Whether you’re trying to beautify your yard, grow some fresh herbs to step up your cooking game, or simply maintain the plants purifying the air in your home, gardening is a pretty rewarding hobby (and workout, according to Elizabeth Hurley). There’s just something about seeing your plants thrive and getting your hands dirty that makes it so fulfilling.
But, a word to the wise, you’ve got to be prepared to commit. Gardening requires giving your plants or flowers regular attention, from making sure they’re watered properly to staying on top of weed control.
While there’s a lot to consider, remember that it’s okay if you wind up killing a few plants along the way (you can always try again). “Don’t let yourself become overwhelmed. This is supposed to be a fun and healthy activity, not an additional life stressor,” says plant expert Jennifer Morganthaler, agriculture instructor at Missouri State University. She recommends starting small and then growing your garden or plant collection as you grow more comfortable with your horticulture skills.
Ready to become a green-thumbed goddess? Here are 15 gardening tips for beginners that will keep you on the right track:
1. Choose plants that are suitable for beginners.
Do yourself a favor and get started with plants that are easy to grow. “Good houseplants for beginners are spider plants, golden pothos vine plants, aloe plants, snake plants and ZZ Plants,” Morganthaler says.
More interested in growing something you’ll be able to eat eventually? Vegetables like carrots, cucumbers, lettuce, radishes, and tomatoes or herbs like basil, chives, cilantro, and dill are all known to be easy to grow, says Morganthaler.
Pro tip: If you’re creating an outdoor garden, make sure you choose plants that are suitable to weather that’s typical to your area. Consider soil type, sun-facing direction, and average temperatures when doing your individual plant research. When in doubt, ask someone who’s been there, grown that.
Have something you wanna grow? Here’s how to propagate a new plant from cuttings:
2. Don’t try to figure everything out on your own.
Gardening can serve as a solitary and meditative experience, but don’t be afraid to seek help from others, especially in the early stages. “One of the great joys of gardening is learning from and improving upon past experience, either yours or others,” says Dan Scott, associate director of horticulture for the American Horticultural Society.
If trying to figure out what to grow becomes difficult and overwhelming, find a gardener who can guide you in the right direction. That may mean meeting new people, which can be an added bonus. “If you don’t have any local gardener friends, join a local garden club or find a social media group,” Scott suggests. “Remember, we all have different experiences, and even a brand new gardener may have something new to share.”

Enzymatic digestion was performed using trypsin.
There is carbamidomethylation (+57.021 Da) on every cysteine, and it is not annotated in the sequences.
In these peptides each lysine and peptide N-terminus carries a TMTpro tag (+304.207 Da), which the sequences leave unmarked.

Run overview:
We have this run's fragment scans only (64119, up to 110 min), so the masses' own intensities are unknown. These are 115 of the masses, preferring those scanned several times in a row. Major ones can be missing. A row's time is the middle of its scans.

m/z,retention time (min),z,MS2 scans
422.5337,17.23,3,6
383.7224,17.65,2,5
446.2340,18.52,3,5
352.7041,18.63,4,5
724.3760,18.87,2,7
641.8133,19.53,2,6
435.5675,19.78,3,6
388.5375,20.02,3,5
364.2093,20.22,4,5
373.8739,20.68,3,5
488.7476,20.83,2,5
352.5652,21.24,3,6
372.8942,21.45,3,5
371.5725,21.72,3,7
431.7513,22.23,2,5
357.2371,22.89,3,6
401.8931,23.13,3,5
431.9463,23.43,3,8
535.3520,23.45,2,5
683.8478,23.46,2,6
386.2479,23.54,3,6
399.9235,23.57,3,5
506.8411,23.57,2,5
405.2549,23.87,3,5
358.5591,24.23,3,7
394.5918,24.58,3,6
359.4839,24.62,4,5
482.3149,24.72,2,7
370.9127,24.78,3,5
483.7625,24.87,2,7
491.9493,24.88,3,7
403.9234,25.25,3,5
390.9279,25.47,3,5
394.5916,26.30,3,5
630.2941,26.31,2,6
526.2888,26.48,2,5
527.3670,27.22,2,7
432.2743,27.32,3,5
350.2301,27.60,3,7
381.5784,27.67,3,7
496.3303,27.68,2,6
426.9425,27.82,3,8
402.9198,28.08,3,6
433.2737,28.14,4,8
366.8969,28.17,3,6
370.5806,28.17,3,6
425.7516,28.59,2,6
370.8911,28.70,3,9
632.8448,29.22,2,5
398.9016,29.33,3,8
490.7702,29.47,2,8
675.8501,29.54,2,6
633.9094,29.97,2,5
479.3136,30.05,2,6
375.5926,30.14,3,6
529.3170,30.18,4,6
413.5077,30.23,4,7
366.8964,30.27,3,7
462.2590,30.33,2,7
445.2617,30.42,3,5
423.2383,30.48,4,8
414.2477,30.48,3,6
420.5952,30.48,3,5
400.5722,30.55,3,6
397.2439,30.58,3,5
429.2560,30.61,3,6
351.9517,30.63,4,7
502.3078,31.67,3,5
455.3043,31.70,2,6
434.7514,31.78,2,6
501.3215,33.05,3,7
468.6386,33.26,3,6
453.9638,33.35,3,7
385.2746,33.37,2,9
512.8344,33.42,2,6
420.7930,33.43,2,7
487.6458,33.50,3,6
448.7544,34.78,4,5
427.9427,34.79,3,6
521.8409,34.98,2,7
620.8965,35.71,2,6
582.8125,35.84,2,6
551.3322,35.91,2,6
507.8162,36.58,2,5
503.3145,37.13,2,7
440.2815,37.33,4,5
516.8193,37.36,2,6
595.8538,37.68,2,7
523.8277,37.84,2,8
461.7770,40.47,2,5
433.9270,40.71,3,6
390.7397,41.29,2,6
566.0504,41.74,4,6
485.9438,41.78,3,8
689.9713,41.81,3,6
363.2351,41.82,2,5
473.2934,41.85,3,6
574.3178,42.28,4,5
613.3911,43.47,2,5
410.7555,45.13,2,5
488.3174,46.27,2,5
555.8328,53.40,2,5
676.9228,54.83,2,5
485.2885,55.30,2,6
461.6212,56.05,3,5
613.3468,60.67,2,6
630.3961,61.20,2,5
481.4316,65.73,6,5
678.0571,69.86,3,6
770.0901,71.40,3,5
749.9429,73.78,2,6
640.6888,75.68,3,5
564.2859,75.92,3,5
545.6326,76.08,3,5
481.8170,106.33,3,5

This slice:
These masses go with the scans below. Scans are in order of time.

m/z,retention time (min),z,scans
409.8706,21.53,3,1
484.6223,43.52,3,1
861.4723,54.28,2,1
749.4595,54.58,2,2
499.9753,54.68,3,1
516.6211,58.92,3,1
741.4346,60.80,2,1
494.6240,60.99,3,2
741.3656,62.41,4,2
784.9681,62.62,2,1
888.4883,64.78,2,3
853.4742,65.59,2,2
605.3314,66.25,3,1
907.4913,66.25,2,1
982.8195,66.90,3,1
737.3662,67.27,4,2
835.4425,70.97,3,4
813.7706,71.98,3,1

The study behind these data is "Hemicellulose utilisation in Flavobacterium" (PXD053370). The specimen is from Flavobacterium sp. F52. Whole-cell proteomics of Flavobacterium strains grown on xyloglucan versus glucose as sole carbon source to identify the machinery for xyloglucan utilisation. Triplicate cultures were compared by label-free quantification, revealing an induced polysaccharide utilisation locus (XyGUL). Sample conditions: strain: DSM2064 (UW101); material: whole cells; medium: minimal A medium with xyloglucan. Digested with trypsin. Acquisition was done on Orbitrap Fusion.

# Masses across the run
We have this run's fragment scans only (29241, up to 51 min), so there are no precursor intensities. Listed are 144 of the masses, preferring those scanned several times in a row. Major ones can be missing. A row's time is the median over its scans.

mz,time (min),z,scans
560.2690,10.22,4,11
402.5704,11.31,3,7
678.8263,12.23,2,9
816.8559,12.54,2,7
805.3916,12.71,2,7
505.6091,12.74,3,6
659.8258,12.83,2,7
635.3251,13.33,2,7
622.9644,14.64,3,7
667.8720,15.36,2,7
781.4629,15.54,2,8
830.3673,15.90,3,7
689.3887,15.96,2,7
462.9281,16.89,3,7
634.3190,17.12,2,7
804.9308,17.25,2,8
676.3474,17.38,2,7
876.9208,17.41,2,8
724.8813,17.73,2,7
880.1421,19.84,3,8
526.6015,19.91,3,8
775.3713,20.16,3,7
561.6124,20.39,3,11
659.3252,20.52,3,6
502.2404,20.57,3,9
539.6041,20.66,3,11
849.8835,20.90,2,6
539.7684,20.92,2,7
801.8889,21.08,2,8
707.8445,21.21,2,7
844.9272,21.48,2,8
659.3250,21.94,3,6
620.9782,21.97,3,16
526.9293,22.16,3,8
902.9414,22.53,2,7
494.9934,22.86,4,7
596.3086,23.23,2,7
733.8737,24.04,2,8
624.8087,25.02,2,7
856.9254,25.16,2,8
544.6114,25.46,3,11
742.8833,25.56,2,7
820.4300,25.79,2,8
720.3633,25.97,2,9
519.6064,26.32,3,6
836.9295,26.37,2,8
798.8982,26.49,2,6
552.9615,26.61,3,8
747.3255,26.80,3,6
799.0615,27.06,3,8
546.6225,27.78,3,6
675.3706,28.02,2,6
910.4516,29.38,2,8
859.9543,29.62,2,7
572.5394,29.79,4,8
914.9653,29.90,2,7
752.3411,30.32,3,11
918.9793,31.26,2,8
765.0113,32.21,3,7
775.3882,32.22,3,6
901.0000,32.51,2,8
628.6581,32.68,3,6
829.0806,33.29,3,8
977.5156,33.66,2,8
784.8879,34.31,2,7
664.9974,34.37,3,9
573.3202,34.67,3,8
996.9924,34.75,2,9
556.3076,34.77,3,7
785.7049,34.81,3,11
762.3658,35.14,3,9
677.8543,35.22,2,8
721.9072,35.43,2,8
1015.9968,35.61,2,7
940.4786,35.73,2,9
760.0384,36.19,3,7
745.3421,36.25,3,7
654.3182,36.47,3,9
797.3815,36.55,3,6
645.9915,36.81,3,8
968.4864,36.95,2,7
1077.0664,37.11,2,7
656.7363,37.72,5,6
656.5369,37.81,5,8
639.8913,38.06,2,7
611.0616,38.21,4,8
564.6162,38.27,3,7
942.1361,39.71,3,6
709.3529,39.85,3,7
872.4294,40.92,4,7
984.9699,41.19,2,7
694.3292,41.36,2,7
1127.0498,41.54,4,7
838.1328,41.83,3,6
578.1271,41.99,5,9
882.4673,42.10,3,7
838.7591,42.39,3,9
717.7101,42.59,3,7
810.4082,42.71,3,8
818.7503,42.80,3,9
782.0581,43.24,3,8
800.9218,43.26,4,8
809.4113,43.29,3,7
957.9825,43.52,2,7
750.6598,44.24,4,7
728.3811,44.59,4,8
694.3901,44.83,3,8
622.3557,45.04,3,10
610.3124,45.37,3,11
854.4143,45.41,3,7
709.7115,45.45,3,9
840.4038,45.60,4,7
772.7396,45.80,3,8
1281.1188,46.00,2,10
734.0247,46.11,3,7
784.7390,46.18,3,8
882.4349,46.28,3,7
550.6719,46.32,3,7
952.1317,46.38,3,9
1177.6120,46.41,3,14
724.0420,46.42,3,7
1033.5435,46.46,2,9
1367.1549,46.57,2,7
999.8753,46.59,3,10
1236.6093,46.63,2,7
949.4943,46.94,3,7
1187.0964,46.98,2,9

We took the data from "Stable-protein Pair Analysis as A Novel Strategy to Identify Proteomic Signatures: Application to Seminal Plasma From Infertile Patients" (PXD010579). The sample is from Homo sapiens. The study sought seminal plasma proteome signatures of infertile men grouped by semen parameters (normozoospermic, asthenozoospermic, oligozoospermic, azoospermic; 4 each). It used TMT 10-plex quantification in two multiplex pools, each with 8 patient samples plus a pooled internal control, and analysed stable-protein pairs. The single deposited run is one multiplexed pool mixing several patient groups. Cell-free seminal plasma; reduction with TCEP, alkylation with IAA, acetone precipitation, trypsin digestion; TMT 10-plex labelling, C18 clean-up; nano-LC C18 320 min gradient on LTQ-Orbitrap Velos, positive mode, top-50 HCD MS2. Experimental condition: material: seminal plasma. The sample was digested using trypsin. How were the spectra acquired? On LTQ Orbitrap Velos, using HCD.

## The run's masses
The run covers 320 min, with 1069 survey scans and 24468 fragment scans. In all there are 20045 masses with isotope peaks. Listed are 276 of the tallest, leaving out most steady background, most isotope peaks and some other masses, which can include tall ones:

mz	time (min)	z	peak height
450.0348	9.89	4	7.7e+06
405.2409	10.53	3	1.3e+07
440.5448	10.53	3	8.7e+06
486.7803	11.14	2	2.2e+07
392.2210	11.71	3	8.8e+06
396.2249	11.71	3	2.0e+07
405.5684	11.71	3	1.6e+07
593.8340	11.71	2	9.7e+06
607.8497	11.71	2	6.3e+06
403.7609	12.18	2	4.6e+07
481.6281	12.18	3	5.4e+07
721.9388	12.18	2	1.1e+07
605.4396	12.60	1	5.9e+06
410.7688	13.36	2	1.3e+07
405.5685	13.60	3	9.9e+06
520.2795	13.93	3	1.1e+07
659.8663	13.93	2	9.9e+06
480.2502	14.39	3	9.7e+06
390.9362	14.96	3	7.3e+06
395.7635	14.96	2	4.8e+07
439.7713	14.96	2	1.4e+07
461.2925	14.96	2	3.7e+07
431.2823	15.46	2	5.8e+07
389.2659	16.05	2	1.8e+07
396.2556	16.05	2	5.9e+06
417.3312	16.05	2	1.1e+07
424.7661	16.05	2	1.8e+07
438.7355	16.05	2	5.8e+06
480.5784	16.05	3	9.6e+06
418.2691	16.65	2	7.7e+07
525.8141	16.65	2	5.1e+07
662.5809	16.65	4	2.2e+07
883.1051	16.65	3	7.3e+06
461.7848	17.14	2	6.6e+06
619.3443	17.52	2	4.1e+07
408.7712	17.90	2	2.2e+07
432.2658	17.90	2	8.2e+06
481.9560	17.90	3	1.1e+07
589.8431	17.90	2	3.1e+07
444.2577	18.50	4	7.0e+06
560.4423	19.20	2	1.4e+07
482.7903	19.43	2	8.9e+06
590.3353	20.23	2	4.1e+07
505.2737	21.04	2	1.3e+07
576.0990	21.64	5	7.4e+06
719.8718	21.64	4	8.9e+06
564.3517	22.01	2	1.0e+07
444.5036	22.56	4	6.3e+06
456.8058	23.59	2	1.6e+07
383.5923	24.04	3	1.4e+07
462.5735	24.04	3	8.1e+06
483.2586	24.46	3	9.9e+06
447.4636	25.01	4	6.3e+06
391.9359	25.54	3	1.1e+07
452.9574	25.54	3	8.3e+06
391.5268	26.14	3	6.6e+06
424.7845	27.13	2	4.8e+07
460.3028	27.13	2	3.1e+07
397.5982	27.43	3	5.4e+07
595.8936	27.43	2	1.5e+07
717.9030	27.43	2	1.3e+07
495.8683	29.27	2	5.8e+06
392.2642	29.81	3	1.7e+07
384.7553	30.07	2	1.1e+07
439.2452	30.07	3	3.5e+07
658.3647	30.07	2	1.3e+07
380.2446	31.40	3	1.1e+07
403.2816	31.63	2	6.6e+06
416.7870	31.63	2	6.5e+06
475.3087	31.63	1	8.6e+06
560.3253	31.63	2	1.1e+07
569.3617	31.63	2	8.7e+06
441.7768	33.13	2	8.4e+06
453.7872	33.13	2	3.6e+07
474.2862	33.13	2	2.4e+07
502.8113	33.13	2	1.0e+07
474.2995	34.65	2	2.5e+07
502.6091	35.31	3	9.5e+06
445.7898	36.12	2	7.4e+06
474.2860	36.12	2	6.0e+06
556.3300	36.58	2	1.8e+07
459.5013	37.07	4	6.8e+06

3. You don’t need a huge backyard to start your own garden.
Small backyard? No problem. Try starting a container garden (bonus: they’re a lot easier to maintain). Growing your plants in containers makes it easier to keep track of ’em, since you can keep a better eye on weeds or any pests that may be lurking around.
Still, you should pay attention to the way you’re grouping your plants. Neighboring plants should require the same conditions of light and moisture if you want them all to grow strong.
4. Choosing the right soil is key to plant survival.
If you’re buying bagged soil, opt for a garden or potting soil, says Morganthaler. Scott warns against using top soil or compost when you’re starting your seed indoors or growing plants inside a container. “They will retain too much moisture and can rot the seed of the young plants and may also introduce insects or diseases,” he says.
ICYDK, topsoil is literally the outermost layer of soil, so it’s usually where you can find tiny critters and other microorganisms. It’s typically incorporated into a soil mixture, as opposed to alone. Potting soil, on the other green-thumbed hand, has good drainage and is free of impurities, allowing your plants to ~thrive~.
5. Pick the right place for your plants.
Some vegetables and plants are more tolerant of sun and shade than others, says Morganthaler. “Beets, carrots, kale, lettuce, and spinach can grow in shady areas if there is at least three hours of sun per day,” she notes.
It’s important to weigh the needs of indoor plants, too, though you can also take your home decor preferences into account. “House plants add decoration to a room, filter air, and have different light preferences, but you need to keep in mind temperature as well,” says Morganthaler. “Avoid unheated rooms in the winter time, cold drafts, or directly above or below heat vents.” And when it comes to herbs, you can store those growing sprouts in the kitchen for convenience.
6. Purchase a good set of gardening tools.
Quality pruners are a must, says Scott. “There are many excellent brands of hand pruners on the market, but the most important thing is to find a pair that is comfortable in your hand,” he notes. “Not only will they be more pleasant to use, but it may minimize the potential for a repetitive stress injury.”
You may also want to invest in a soil knife. “A high-quality, serrated soil knife will help cut through roots in the soil, can be used to trim the roots of pot-bound plants, and will also work as a trowel,” explains Scott. Other tools you may want to buy include gardening gloves, a shovel, a rake, a watering can, and a hand trowel, according to your individual gardening needs.
Beginner Gardener Essentials
7. Water your plants in the morning.
Now that you’ve got all the essentials, it’s time to get growing. Watering your plants first thing in the A.M. will give the water ample time to reach the roots. “For outdoor plants, this helps make sure the plant has enough water available throughout the day, which helps it better manage the heat of the sun,” says Morganthaler. “If you water too late in the day or evening, and the foliage remains wet overnight, it can promote mold and mildew on the plants.”